April 22, 2008

Campus Dining May Be Linked to Stomach Flu

Print More

Imagine spending a painfully long day in a claustrophobic bathroom stall while your friends are enjoying the April sunshine. Last week, a higher than average number of Cornell students had to go through the unfortunate experience of “stomach flu,” or gastroenteritis.
According to Gannett Health Services, 55 students reported symptoms of gastroenteritis between April 13 and 19. These students suffered from nausea, vomiting, diarrhea or a combination of the symptoms. Although the number is much higher than the average number of 20 to 25 cases per week, it is “not unusual,” according to Nianne VanFleet, Gannett’s associate director for nursing and clinical services.
“This is one of our blips,” said VanFleet while drawing a wave pattern in the air. She explained that Gannett typically monitors illness trends in a seven-day cycle, and last week’s number is within the normal range of “peaks and valleys.” Although this week will still be “a heavier week,” VanFleet believed that the numbers would eventually decrease by the end of the week.
Viral gastroenteritis, commonly known as the “stomach flu,” is the second most common illness in America. It is also causes “millions of cases of diarrhea each year,” according to the website of the U.S. Department of Health and Human Services.
Although patients usually recover within a couple of days, the large volume of liquid lost through vomiting and diarrhea may lead to dehydration.
According to Gannett’s website, the virus is mainly spread by contact with an infected person, or with objects contaminated with the virus. A primary way to prevent infection is by the frequent washing of hands.
Some students, however, believed that they fell victim to food poisoning. Lei Zhou ’09 is one of the 55 students who got ill last week. After suffering from “a really bad stomach ache,” nausea, vomiting, and dehydration, she sought help from the Cayuga Medical Center emergency room, where she was on an IV for six hours. Zhou believed that a pre-packaged Freshtake salad from Noyes was to blame for her illness. During her stay, she was told that she was not the only one.
[img_assist|nid=30114|title=Un-fresh take?|desc=Some students complained of stomach flu after eating salads and chicken in the dining halls. A few students felt sick after eating Freshtake salads.|link=node|align=left|width=|height=0]“I was told that 15 people had been admitted within 24 hours because of a salad or chicken that came from Cornell,” said Zhou.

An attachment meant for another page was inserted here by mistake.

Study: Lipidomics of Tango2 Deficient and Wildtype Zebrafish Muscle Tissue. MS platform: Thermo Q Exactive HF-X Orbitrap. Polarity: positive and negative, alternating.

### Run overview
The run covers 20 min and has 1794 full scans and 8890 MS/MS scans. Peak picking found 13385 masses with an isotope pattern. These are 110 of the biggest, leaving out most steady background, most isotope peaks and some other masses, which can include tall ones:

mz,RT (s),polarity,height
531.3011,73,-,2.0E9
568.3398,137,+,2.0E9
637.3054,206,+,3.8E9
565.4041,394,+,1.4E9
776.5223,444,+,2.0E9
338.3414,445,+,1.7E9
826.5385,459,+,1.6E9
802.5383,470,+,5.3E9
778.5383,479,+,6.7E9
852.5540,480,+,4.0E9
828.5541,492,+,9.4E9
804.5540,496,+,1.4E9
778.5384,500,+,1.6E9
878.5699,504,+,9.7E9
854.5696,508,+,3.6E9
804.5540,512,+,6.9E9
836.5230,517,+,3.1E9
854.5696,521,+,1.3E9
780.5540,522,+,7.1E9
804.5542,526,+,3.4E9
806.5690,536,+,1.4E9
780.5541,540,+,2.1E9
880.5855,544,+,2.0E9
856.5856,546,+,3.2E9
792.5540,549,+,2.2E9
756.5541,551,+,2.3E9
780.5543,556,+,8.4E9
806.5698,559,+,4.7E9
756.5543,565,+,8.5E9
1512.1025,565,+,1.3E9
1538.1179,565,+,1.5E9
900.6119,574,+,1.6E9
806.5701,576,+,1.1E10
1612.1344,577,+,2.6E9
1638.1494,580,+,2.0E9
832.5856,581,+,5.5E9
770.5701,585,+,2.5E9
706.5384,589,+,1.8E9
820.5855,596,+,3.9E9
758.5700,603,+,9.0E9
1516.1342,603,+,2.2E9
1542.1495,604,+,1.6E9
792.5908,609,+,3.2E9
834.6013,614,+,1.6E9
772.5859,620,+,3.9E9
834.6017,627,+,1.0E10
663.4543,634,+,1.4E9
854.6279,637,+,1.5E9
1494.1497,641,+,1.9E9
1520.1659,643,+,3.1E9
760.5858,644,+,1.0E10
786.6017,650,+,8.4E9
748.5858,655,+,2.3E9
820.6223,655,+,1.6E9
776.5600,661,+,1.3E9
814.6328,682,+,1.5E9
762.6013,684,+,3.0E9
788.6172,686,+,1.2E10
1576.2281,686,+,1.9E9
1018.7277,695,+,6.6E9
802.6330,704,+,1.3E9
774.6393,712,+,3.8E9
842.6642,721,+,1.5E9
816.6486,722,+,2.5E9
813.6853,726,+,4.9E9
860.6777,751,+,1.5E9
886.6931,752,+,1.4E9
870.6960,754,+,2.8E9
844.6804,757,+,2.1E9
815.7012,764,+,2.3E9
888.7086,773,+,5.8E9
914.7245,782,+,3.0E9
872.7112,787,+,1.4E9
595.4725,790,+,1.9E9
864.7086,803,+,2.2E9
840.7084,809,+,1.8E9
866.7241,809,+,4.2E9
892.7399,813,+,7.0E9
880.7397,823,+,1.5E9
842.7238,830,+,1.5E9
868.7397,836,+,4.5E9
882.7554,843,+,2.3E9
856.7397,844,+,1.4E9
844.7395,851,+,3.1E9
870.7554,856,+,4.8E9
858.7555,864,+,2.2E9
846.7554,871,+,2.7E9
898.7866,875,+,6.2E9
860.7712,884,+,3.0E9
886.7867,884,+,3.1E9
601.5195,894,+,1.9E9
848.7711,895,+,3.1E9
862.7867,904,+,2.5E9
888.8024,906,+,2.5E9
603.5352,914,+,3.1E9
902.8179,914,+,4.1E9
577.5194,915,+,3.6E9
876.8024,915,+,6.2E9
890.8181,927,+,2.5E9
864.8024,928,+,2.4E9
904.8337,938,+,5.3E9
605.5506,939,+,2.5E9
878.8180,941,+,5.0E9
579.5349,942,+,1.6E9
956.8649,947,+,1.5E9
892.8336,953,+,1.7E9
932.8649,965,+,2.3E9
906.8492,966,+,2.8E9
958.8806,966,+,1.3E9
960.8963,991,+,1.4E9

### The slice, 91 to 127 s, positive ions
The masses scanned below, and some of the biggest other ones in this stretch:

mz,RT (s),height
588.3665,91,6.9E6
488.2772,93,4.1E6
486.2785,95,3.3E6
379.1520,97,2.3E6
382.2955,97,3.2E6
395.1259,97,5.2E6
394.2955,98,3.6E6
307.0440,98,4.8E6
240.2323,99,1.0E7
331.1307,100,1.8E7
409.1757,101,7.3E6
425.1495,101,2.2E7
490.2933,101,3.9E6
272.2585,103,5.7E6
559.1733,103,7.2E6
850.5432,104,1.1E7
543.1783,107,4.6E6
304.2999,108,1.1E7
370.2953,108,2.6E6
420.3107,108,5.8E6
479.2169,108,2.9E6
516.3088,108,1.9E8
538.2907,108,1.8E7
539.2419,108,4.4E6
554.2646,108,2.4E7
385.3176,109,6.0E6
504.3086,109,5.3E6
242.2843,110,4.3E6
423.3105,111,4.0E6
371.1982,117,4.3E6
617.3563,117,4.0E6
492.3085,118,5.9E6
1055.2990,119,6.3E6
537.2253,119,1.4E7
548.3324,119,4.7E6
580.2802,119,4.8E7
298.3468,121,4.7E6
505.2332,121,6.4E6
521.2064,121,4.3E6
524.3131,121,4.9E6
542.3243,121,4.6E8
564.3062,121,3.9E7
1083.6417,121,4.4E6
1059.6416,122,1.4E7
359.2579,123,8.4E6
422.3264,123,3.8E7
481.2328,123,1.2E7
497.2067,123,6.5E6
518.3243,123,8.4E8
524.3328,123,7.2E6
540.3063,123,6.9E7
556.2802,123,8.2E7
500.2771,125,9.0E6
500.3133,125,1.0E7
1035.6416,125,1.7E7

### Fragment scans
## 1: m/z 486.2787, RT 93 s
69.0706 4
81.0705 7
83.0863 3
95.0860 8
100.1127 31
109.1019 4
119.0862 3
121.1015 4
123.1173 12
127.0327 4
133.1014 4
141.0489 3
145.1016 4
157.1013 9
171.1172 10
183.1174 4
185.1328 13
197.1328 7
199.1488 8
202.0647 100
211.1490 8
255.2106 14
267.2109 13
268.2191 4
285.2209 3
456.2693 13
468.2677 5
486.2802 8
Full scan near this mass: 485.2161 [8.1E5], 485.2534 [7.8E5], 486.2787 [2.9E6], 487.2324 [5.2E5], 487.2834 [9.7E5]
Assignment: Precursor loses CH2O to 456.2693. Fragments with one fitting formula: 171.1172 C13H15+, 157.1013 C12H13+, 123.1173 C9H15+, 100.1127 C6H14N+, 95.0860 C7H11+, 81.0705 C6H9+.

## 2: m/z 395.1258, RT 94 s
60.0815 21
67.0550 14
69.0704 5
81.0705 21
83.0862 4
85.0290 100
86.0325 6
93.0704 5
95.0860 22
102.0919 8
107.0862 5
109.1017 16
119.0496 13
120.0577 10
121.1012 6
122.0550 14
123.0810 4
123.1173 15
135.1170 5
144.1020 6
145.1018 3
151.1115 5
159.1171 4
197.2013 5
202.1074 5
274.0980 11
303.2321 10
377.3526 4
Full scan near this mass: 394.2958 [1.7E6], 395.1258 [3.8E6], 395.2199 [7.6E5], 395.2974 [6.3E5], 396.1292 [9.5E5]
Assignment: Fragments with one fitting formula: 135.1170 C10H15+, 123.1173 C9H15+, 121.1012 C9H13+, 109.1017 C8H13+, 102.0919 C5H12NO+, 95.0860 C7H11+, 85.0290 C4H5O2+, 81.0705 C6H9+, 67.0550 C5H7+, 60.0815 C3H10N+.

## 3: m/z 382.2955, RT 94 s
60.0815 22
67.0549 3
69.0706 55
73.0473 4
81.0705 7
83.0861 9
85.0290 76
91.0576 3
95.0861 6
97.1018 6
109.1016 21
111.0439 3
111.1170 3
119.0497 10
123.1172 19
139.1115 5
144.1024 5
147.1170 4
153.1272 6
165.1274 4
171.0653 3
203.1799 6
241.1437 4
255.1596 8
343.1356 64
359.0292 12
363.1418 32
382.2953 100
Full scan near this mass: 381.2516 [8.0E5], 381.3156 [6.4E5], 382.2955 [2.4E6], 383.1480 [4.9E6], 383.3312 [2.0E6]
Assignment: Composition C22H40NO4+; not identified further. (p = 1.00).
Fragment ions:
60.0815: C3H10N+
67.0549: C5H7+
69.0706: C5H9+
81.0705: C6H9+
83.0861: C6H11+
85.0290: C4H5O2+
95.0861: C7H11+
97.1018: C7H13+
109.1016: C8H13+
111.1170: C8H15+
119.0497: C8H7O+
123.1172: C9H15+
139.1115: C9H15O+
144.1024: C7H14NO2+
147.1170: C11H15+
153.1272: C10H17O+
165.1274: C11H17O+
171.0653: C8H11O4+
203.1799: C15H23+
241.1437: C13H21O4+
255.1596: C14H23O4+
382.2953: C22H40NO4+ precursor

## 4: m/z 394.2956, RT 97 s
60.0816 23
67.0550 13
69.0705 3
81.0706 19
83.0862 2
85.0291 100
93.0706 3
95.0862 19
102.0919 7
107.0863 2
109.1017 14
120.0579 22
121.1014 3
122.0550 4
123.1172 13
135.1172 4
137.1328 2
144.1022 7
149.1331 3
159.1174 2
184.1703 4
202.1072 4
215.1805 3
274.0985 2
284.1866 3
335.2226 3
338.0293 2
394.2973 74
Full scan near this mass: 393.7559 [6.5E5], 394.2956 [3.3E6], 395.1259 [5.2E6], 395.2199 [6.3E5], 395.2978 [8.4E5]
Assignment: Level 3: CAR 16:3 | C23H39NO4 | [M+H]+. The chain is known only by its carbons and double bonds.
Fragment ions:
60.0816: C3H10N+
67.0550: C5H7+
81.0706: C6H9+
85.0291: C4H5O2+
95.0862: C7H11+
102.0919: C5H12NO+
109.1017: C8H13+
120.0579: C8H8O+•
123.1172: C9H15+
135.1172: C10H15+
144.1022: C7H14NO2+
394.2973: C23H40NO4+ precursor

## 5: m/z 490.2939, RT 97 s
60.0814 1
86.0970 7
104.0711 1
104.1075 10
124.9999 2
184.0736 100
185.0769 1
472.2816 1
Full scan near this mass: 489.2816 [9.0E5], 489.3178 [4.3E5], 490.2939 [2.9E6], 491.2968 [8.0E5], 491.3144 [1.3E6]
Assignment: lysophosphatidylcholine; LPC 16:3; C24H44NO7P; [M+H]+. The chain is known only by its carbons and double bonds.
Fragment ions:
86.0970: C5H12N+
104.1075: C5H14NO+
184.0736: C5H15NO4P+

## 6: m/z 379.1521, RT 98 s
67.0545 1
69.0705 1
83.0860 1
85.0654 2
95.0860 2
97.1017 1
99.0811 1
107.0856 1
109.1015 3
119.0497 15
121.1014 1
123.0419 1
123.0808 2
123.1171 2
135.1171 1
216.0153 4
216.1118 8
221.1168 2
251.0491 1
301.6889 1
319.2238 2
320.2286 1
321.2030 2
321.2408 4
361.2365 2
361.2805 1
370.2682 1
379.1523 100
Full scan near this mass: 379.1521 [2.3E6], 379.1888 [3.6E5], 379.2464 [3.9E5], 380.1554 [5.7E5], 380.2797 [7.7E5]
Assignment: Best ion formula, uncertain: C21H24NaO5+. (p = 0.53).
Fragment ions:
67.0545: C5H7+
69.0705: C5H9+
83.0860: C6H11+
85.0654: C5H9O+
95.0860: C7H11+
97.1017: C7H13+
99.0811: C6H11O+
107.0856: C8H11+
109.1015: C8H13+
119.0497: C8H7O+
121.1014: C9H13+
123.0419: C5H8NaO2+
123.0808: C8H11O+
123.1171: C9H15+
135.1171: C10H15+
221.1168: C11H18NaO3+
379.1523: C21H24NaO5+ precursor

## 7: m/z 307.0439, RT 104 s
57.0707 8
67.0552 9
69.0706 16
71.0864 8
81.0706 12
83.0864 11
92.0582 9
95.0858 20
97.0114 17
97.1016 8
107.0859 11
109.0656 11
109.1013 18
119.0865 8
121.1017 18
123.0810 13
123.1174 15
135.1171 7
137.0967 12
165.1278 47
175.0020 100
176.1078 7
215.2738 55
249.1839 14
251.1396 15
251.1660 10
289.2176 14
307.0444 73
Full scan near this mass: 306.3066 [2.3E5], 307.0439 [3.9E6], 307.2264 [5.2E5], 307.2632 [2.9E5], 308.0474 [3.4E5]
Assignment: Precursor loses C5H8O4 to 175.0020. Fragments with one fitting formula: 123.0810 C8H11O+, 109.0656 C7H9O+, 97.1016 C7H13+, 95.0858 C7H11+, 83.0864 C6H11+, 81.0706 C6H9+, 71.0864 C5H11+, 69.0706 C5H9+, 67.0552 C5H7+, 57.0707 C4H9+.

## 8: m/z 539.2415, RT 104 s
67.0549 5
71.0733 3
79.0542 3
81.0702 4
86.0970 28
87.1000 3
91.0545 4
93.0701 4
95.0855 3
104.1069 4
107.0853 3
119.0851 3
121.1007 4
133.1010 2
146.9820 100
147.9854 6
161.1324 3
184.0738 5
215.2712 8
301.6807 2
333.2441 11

Zhou’s claim was not verified by any local health facility, including the Cayuga Medical Center, Gannett, and the Tompkins County Health Department.
John Turner, vice president of public relations at Cayuga Medical Center, said that he was unaware of such a situation.
VanFleet also stressed that Gannett’s data do not support Zhou’s claim.
“[Gannett’s data] are not an indicator of food poisoning [because] it is over a period of seven days,” she said.
“[These cases] don’t have a common source. What you look for in a food-borne illness is people eating the same food at the same venue within the same time frame,” she added.
Sharon Dittman, associate director of community relations at Gannett, could not verify Zhou’s claim either.
“We can’t confirm if there were any cases of food poisoning [because] there is no lab confirmation,” she said.
Dittman added that to her understanding, the Tompkins County Health Department will consult with the hospital to see if there is a possible concern.
According to Gerry Weller, interim director of Cornell Dining, the whole process of production and logs have been double-checked since he was made aware of the rumor yesterday morning.
“All protocols are intact. So far nothing is breached,” said Weller.